Metformin - Oral, Glucophage

Metformin - Oral, Glucophage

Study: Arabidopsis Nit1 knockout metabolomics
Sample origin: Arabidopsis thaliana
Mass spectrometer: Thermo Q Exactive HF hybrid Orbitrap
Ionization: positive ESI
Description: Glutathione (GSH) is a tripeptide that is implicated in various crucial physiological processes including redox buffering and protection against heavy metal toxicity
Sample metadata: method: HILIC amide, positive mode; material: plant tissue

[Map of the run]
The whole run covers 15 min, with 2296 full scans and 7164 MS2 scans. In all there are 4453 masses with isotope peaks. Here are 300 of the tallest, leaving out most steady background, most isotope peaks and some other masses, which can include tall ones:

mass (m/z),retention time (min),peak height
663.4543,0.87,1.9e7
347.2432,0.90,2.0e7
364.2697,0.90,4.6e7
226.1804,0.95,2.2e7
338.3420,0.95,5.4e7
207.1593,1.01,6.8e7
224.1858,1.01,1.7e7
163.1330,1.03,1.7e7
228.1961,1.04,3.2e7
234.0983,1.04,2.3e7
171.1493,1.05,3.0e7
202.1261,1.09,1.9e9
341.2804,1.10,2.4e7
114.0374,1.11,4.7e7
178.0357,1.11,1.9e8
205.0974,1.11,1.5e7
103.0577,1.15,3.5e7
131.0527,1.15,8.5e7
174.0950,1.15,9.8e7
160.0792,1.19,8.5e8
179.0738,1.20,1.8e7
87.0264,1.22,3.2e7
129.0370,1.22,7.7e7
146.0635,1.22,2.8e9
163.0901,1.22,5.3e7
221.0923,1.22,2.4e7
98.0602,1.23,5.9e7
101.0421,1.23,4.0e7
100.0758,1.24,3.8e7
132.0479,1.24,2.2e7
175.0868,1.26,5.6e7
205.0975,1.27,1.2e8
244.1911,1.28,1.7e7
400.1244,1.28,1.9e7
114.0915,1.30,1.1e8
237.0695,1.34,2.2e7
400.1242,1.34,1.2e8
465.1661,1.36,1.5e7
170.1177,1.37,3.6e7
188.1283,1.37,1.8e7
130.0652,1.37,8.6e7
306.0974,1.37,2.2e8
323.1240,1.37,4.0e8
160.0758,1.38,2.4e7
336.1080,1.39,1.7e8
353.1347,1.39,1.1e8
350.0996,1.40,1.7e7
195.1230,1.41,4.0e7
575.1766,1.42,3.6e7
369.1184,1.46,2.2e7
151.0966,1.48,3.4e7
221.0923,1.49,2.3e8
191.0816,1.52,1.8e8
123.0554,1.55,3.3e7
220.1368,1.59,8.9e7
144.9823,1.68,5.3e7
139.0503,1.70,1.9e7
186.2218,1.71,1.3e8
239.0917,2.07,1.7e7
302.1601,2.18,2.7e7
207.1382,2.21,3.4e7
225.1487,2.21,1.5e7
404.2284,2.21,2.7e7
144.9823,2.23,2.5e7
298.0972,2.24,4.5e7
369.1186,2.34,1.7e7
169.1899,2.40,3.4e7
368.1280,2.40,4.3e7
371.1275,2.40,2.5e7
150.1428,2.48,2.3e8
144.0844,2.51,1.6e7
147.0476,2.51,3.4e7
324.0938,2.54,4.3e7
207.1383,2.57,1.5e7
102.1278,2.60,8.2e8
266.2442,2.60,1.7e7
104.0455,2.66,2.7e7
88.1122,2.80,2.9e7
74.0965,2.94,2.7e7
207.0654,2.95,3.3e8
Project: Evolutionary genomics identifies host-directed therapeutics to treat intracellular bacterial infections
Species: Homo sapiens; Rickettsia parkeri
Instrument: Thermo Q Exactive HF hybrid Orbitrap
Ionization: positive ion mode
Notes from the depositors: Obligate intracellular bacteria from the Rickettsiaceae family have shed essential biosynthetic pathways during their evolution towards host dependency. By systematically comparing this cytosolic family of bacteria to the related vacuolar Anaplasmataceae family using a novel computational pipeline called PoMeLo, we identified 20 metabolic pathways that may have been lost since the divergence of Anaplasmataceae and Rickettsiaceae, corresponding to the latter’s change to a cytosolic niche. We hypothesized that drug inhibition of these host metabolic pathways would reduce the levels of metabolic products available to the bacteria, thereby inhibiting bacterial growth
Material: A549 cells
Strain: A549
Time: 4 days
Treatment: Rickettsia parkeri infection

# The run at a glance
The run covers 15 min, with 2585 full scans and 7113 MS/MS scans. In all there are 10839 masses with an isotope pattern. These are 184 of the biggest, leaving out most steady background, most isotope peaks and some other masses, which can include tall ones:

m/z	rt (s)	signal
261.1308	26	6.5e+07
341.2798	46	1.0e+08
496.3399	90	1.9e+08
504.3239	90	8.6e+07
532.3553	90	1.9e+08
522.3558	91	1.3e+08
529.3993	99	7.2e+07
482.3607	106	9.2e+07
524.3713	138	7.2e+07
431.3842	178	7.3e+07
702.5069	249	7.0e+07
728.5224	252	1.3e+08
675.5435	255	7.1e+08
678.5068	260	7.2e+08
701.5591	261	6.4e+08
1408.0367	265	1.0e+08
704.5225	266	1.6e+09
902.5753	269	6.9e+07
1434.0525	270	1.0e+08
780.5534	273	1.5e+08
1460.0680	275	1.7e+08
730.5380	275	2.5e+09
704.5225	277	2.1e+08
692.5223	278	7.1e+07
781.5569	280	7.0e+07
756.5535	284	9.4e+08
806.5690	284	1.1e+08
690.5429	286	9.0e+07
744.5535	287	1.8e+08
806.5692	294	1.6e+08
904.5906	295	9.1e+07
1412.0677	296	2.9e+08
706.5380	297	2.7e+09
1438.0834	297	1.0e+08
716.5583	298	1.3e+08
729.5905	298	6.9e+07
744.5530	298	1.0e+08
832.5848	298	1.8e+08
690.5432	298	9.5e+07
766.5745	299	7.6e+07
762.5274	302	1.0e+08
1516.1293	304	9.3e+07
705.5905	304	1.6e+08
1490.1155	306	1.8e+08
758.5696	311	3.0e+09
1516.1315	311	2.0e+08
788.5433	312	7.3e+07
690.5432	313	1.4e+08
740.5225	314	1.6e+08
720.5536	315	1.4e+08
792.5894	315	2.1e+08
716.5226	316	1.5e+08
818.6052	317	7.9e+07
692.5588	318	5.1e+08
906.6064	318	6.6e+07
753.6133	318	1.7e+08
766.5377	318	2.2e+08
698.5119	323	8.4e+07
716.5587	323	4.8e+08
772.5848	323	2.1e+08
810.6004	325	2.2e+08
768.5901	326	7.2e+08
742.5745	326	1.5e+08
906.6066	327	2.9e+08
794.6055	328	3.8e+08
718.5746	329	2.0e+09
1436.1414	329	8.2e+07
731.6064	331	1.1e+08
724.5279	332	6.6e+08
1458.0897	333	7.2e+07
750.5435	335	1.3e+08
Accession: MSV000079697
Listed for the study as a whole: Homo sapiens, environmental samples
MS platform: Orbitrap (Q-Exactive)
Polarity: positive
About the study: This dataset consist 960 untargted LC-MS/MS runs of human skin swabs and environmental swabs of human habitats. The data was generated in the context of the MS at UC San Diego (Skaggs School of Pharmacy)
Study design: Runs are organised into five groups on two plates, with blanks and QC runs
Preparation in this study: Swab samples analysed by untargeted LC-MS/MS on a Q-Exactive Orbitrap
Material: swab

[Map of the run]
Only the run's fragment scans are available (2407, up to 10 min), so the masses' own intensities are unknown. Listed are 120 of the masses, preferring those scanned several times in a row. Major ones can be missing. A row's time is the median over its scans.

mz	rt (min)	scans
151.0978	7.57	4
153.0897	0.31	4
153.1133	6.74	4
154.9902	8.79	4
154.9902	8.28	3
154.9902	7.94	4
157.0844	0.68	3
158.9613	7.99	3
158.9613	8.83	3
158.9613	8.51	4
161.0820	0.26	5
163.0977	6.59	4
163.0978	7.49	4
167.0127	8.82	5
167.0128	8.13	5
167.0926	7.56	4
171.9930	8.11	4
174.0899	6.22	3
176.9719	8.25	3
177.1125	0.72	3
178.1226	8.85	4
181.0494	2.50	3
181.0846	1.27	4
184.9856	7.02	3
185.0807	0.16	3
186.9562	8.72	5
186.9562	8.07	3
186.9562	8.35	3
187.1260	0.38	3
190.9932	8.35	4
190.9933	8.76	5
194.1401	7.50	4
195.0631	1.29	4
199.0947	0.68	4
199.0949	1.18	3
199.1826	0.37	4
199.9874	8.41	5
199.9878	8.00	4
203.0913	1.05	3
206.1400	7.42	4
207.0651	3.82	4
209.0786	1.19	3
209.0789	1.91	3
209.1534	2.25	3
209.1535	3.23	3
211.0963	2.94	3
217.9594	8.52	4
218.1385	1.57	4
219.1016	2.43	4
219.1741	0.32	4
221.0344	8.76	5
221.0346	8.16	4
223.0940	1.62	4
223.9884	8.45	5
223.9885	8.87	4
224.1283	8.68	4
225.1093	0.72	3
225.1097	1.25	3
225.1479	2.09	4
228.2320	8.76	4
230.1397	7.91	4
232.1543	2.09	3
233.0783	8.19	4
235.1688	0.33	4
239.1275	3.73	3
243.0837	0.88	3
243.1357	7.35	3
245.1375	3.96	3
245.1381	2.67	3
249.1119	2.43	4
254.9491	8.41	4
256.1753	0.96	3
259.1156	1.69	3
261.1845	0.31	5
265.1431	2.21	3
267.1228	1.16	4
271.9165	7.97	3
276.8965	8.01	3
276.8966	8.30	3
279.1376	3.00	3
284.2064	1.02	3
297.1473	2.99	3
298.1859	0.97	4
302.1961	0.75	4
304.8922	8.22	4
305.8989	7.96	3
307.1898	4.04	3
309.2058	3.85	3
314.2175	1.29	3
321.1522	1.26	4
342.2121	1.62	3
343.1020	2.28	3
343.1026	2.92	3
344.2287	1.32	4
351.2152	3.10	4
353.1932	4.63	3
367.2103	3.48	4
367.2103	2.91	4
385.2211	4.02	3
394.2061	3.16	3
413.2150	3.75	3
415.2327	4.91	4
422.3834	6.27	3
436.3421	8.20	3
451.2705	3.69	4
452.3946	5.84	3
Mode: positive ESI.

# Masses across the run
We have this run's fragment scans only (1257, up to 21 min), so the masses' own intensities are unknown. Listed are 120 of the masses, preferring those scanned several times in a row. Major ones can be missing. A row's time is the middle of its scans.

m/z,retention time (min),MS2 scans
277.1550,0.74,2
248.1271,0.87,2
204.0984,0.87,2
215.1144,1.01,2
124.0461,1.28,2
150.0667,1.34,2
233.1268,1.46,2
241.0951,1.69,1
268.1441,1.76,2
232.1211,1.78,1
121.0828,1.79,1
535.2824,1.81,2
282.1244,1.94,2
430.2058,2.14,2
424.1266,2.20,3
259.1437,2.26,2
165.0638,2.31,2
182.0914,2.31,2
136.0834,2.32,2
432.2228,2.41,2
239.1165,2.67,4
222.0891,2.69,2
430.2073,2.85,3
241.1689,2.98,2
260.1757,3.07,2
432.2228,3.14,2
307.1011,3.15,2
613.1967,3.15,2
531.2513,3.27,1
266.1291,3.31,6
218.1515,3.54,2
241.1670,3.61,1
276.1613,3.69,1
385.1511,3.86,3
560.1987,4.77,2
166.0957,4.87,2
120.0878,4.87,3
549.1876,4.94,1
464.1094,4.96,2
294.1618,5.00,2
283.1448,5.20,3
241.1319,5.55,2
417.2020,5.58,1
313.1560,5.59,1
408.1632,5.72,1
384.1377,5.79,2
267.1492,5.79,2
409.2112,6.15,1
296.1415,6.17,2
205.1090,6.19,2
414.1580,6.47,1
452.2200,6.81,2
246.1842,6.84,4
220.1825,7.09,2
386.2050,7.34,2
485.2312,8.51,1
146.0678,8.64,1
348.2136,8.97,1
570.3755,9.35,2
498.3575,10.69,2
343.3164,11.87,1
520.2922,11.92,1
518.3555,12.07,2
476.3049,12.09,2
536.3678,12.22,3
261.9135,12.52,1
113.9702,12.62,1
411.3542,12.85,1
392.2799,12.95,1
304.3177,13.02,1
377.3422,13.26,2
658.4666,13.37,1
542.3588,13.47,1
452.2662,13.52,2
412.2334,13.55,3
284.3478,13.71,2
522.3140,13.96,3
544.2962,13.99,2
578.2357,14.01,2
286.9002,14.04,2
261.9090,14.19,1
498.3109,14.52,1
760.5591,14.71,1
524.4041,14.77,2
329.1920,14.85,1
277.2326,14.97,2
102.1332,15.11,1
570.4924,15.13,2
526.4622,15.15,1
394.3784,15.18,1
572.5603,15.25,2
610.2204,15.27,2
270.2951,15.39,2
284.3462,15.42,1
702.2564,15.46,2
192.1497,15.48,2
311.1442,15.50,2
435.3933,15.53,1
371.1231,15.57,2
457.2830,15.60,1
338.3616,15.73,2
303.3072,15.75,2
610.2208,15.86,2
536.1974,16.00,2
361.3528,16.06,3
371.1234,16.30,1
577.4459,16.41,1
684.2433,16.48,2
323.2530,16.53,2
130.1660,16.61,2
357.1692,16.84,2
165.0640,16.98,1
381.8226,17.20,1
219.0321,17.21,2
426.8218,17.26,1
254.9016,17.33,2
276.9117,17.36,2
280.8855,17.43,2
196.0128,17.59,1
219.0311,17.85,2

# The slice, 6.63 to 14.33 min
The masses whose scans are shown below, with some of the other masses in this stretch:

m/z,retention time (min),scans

are allergic to dapagliflozin or any of the ingredients in FARXIGA. Symptoms of a serious allergic reaction may include skin rash, raised red patches on your skin (hives), swelling of the face, lips, tongue, and throat that may cause difficulty in breathing or swallowing. If you have any of these symptoms, stop taking FARXIGA and contact your healthcare provider or go to the nearest hospital emergency room right away have severe kidney problems or are on dialysis. Your healthcare provider should do blood tests to check how well your kidneys are working before and during your treatment with FARXIGA Dehydration (the loss of body water and salt), which may cause you to feel dizzy, faint, lightheaded, or weak, especially when you stand up (orthostatic hypotension). You may be at a higher risk of dehydration if you have low blood pressure; take medicines to lower your blood pressure, including water pills (diuretics); are 65 years of age or older; are on a low salt diet, or have kidney problems Ketoacidosis occurred in people with type 1 and type 2 diabetes during treatment with FARXIGA. Ketoacidosis is a serious condition which may require hospitalization and may lead to death. Symptoms may include nausea, tiredness, vomiting, trouble breathing, and abdominal pain. If you get any of these symptoms, stop taking FARXIGA and call your healthcare provider right away. If possible, check for ketones in your urine or blood, even if your blood sugar is less than 250 mg/dL Kidney problems. Sudden kidney injury occurred in people taking FARXIGA. Talk to your doctor right away if you reduce the amount you eat or drink, or if you lose liquids; for example, from vomiting, diarrhea, or excessive heat exposure Serious urinary tract infections (UTI), some that lead to hospitalization, occu Continue reading >>